Accel World: Armor of Catastrophe

By Reki Kawahara and Hima. Released in Japan by ASCII Mediaworks. Released in North America by Yen On. Translated by Jocelyne Allen.

Accel World is about a group of elementary and junior high school students fighting battles to the death, and the novels are not afraid to show you the emotional fallout from such a situation. In fact, the first quarter of this book is devoted to a giant flashback to several years prior (when the best you could do is Level 5), where a young couple who have fallen in love in the Brain Burst world (despite not knowing who their real life identities are – oh, and she’s dying in real life as well) discover one of the seven Big Powerups in the game, and as a result are quickly turned on by their supposed friends and fellow players. It’s played for maximum tragedy and drama, and helps to explain why the Disaster Armor currently infecting Haru has a mind of its own.


And these are kids, even if they supposedly have more emotional maturity from all the time they spend in accelerated time. Nowhere is that more clear than with the confrontation Haru has with Takumu at the end of the book. Takumu’s jealousy of Haru was, of course, part of the plot of the very first volume, and it’s actually good to see that it did not magically go away, because those sorts of things don’t. It’s also not being helped by the new ISS pseudo-Disaster program, which is corrupting him so it’s hard to tell if these are his own thoughts or not. But you also see it with Haru, who is also still just a kid, and whose desire to punch hope into Takumu somehow is shown in the end to be just as foolish and short-sighted in a world where nothing is ever quite as easy as you expect. Which of course, means this is not a two-book series, but an arc, and we’ll see what happens next time.

Elsewhere in the book, Haru and Utai manage to at least get closer to escaping from the Imperial Palace world they’re still stuck in in the Unlimited section, helped along by a mysterious samurai-type who happens to have been in the section all along but refuses to tell them how he got there. It’s fairly clear this young boy is supposed to be a member of the Imperial Family (which explains why he’s there – he lives there), but Kawahara is being very coy about it for reasons that are also fairly clear. And Haru and Kuroyukihime get some nice shippy moments, much to the frustration of Chiyuri and Fuko, which leads to probably the book’s funniest moment (and also makes me think that Fuko is more interested in Kuroyukihime than Haru). And of course Haru remains marked for death, both from the Kings and from a group that has put a bounty on his head, as we realize that the flashback we see at the start of the book may come full circle.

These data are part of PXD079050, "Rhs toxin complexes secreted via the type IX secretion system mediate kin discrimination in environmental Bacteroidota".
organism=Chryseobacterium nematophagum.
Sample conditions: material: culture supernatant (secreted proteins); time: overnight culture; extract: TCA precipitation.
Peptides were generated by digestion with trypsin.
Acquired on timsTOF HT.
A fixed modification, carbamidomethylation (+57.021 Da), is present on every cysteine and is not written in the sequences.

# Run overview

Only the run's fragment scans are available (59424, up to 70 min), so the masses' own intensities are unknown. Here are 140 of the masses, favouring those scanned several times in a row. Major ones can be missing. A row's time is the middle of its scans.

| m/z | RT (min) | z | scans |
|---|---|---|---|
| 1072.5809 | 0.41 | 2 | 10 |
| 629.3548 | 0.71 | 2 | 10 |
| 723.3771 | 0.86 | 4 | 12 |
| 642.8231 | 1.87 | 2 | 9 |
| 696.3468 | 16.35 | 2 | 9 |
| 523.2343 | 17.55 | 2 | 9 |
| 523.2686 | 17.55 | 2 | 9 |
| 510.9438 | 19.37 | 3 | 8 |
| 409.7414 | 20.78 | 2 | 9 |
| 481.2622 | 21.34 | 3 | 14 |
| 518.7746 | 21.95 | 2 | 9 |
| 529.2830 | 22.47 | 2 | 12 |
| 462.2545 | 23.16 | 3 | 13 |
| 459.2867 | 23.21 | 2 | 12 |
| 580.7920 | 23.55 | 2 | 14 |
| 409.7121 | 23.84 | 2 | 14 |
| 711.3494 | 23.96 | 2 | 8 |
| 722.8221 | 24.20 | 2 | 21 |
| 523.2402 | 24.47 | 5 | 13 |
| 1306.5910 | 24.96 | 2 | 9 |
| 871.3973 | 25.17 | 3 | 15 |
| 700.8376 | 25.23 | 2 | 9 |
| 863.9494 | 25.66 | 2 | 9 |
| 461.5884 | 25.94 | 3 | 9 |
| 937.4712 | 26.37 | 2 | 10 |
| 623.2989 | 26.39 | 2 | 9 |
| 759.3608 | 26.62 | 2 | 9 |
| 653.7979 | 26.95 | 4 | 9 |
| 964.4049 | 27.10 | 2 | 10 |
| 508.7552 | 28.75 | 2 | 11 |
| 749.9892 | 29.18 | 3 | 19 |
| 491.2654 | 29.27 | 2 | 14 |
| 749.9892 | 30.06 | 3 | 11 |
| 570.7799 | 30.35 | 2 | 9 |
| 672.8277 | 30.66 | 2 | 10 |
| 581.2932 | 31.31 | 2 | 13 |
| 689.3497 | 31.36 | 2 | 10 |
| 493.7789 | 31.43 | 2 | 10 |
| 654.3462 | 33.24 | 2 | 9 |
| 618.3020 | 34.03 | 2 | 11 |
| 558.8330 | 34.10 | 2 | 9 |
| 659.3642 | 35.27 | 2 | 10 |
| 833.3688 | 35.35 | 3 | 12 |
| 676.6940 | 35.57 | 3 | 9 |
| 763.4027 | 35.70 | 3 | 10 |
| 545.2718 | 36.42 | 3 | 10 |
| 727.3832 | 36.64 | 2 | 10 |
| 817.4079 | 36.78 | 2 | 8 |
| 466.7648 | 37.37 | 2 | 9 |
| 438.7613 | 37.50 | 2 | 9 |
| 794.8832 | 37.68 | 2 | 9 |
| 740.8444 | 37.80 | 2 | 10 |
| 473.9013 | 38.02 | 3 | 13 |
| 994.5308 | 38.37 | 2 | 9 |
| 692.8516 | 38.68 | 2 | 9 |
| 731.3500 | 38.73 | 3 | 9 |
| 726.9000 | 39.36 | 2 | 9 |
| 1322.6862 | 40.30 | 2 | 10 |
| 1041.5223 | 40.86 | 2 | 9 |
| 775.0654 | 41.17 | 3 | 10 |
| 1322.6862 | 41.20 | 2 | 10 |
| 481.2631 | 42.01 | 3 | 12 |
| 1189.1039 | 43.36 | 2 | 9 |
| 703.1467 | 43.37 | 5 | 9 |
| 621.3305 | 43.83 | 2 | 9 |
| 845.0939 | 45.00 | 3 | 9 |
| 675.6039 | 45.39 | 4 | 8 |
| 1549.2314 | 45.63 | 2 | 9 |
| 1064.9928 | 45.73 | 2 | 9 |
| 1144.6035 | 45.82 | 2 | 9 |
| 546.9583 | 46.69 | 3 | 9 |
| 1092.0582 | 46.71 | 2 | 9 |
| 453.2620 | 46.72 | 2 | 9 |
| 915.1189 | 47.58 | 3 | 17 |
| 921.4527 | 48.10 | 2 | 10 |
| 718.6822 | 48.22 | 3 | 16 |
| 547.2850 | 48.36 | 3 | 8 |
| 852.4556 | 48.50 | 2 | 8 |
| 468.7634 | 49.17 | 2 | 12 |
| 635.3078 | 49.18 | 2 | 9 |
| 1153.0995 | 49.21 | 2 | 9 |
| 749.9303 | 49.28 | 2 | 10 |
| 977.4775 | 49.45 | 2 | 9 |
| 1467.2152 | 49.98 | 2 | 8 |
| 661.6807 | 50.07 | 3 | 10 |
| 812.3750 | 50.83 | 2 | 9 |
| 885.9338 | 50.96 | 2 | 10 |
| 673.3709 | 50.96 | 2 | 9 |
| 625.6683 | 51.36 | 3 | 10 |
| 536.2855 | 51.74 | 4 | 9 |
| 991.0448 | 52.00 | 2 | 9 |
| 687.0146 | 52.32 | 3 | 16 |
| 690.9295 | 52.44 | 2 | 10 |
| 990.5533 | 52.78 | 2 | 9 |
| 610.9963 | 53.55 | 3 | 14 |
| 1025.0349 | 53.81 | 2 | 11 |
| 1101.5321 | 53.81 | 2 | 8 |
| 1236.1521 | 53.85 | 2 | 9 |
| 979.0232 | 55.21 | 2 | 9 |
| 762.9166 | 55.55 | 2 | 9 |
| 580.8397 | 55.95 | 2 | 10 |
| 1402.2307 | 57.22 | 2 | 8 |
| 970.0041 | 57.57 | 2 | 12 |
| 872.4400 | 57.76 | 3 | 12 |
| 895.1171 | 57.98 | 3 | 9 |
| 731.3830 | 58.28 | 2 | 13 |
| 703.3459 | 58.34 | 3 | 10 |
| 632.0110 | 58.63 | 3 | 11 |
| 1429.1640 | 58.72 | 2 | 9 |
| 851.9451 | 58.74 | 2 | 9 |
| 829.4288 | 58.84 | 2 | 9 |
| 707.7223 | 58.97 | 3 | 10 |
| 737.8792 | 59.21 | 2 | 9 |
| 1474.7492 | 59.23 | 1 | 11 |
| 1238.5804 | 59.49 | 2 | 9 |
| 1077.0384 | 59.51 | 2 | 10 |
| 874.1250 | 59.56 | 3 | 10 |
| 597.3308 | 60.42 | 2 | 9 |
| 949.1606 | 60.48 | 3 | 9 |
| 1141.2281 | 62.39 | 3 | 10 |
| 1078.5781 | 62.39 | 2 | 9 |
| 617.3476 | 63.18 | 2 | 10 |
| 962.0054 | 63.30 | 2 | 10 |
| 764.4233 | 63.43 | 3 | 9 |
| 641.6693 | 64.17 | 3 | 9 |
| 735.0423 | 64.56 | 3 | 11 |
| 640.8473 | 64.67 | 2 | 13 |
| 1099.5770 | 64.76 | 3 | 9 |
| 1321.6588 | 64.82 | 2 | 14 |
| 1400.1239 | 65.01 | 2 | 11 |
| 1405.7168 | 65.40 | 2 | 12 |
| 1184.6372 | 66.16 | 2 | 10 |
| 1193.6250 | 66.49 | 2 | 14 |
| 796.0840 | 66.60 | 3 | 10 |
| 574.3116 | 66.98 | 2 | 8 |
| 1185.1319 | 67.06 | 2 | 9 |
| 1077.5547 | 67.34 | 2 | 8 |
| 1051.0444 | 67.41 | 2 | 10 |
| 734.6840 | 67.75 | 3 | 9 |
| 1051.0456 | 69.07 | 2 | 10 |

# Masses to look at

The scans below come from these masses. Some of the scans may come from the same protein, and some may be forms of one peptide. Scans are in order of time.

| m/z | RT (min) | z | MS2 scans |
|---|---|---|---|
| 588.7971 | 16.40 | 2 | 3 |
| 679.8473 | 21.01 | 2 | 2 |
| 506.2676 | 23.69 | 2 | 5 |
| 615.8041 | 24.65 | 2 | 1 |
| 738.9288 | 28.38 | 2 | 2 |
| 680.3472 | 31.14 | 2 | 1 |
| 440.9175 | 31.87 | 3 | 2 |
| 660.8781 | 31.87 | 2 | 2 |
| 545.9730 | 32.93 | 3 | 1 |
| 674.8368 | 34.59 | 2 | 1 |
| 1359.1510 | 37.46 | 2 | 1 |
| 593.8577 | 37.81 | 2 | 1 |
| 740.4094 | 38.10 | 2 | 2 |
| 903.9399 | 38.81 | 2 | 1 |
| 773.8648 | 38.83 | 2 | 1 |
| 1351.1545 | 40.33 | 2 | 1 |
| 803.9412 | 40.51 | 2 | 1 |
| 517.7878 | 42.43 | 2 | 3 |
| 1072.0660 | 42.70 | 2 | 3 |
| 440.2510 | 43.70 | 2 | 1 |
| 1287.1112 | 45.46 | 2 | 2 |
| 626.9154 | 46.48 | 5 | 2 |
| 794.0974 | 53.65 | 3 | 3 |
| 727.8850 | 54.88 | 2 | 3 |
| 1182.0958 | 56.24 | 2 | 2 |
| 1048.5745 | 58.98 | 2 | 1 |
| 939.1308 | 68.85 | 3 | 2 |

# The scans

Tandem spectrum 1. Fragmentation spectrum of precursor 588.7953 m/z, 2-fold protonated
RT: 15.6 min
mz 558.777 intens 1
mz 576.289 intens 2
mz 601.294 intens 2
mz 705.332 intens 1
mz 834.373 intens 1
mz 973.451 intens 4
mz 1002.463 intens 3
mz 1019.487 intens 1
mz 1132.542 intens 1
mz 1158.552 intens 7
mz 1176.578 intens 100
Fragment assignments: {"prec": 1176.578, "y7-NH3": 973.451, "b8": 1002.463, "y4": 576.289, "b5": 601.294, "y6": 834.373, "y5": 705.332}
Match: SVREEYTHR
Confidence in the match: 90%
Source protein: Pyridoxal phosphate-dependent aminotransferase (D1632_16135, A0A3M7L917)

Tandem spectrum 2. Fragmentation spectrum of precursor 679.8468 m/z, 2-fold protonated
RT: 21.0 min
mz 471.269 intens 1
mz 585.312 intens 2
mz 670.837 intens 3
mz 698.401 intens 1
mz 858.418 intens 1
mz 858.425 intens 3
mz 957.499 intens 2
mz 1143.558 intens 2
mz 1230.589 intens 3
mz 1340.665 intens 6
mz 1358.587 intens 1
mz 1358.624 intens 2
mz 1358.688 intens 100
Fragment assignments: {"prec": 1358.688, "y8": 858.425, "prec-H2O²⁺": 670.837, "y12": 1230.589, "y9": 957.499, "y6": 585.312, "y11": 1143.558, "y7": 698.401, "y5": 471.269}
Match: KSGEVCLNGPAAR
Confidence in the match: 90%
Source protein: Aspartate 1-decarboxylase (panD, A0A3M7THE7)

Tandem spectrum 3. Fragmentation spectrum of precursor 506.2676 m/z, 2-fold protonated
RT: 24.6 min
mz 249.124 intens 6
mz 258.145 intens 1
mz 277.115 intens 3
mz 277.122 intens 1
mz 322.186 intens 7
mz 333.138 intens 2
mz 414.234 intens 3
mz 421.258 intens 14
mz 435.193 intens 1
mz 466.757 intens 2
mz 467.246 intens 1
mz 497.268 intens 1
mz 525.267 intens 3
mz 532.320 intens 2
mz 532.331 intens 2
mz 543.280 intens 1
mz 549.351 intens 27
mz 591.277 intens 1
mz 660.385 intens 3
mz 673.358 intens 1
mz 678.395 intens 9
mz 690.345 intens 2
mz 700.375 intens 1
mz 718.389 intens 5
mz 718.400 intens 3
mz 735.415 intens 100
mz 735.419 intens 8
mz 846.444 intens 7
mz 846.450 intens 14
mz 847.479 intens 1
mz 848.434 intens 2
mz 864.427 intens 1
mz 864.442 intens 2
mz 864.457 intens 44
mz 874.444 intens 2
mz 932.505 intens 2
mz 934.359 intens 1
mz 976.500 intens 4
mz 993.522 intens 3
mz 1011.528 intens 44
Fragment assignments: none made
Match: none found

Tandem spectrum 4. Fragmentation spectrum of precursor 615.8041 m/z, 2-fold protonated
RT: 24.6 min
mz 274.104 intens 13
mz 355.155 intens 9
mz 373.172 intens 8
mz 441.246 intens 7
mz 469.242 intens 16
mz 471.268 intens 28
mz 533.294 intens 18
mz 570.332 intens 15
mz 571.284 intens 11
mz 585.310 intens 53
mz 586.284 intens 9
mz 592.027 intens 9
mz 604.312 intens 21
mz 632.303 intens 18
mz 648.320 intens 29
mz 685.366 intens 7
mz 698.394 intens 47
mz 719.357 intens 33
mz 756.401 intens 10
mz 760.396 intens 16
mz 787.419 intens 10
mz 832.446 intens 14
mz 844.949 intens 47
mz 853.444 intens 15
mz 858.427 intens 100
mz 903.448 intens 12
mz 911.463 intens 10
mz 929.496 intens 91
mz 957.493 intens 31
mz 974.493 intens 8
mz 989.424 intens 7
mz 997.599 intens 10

This is mostly a setup book that will likely pay off with big fights in the next volume, but as always it’s eminently readable, and for once the cover is not something you have to hide from the outside world. And there should be less of a wait for the next one – the series seems to be shifting to four times a year.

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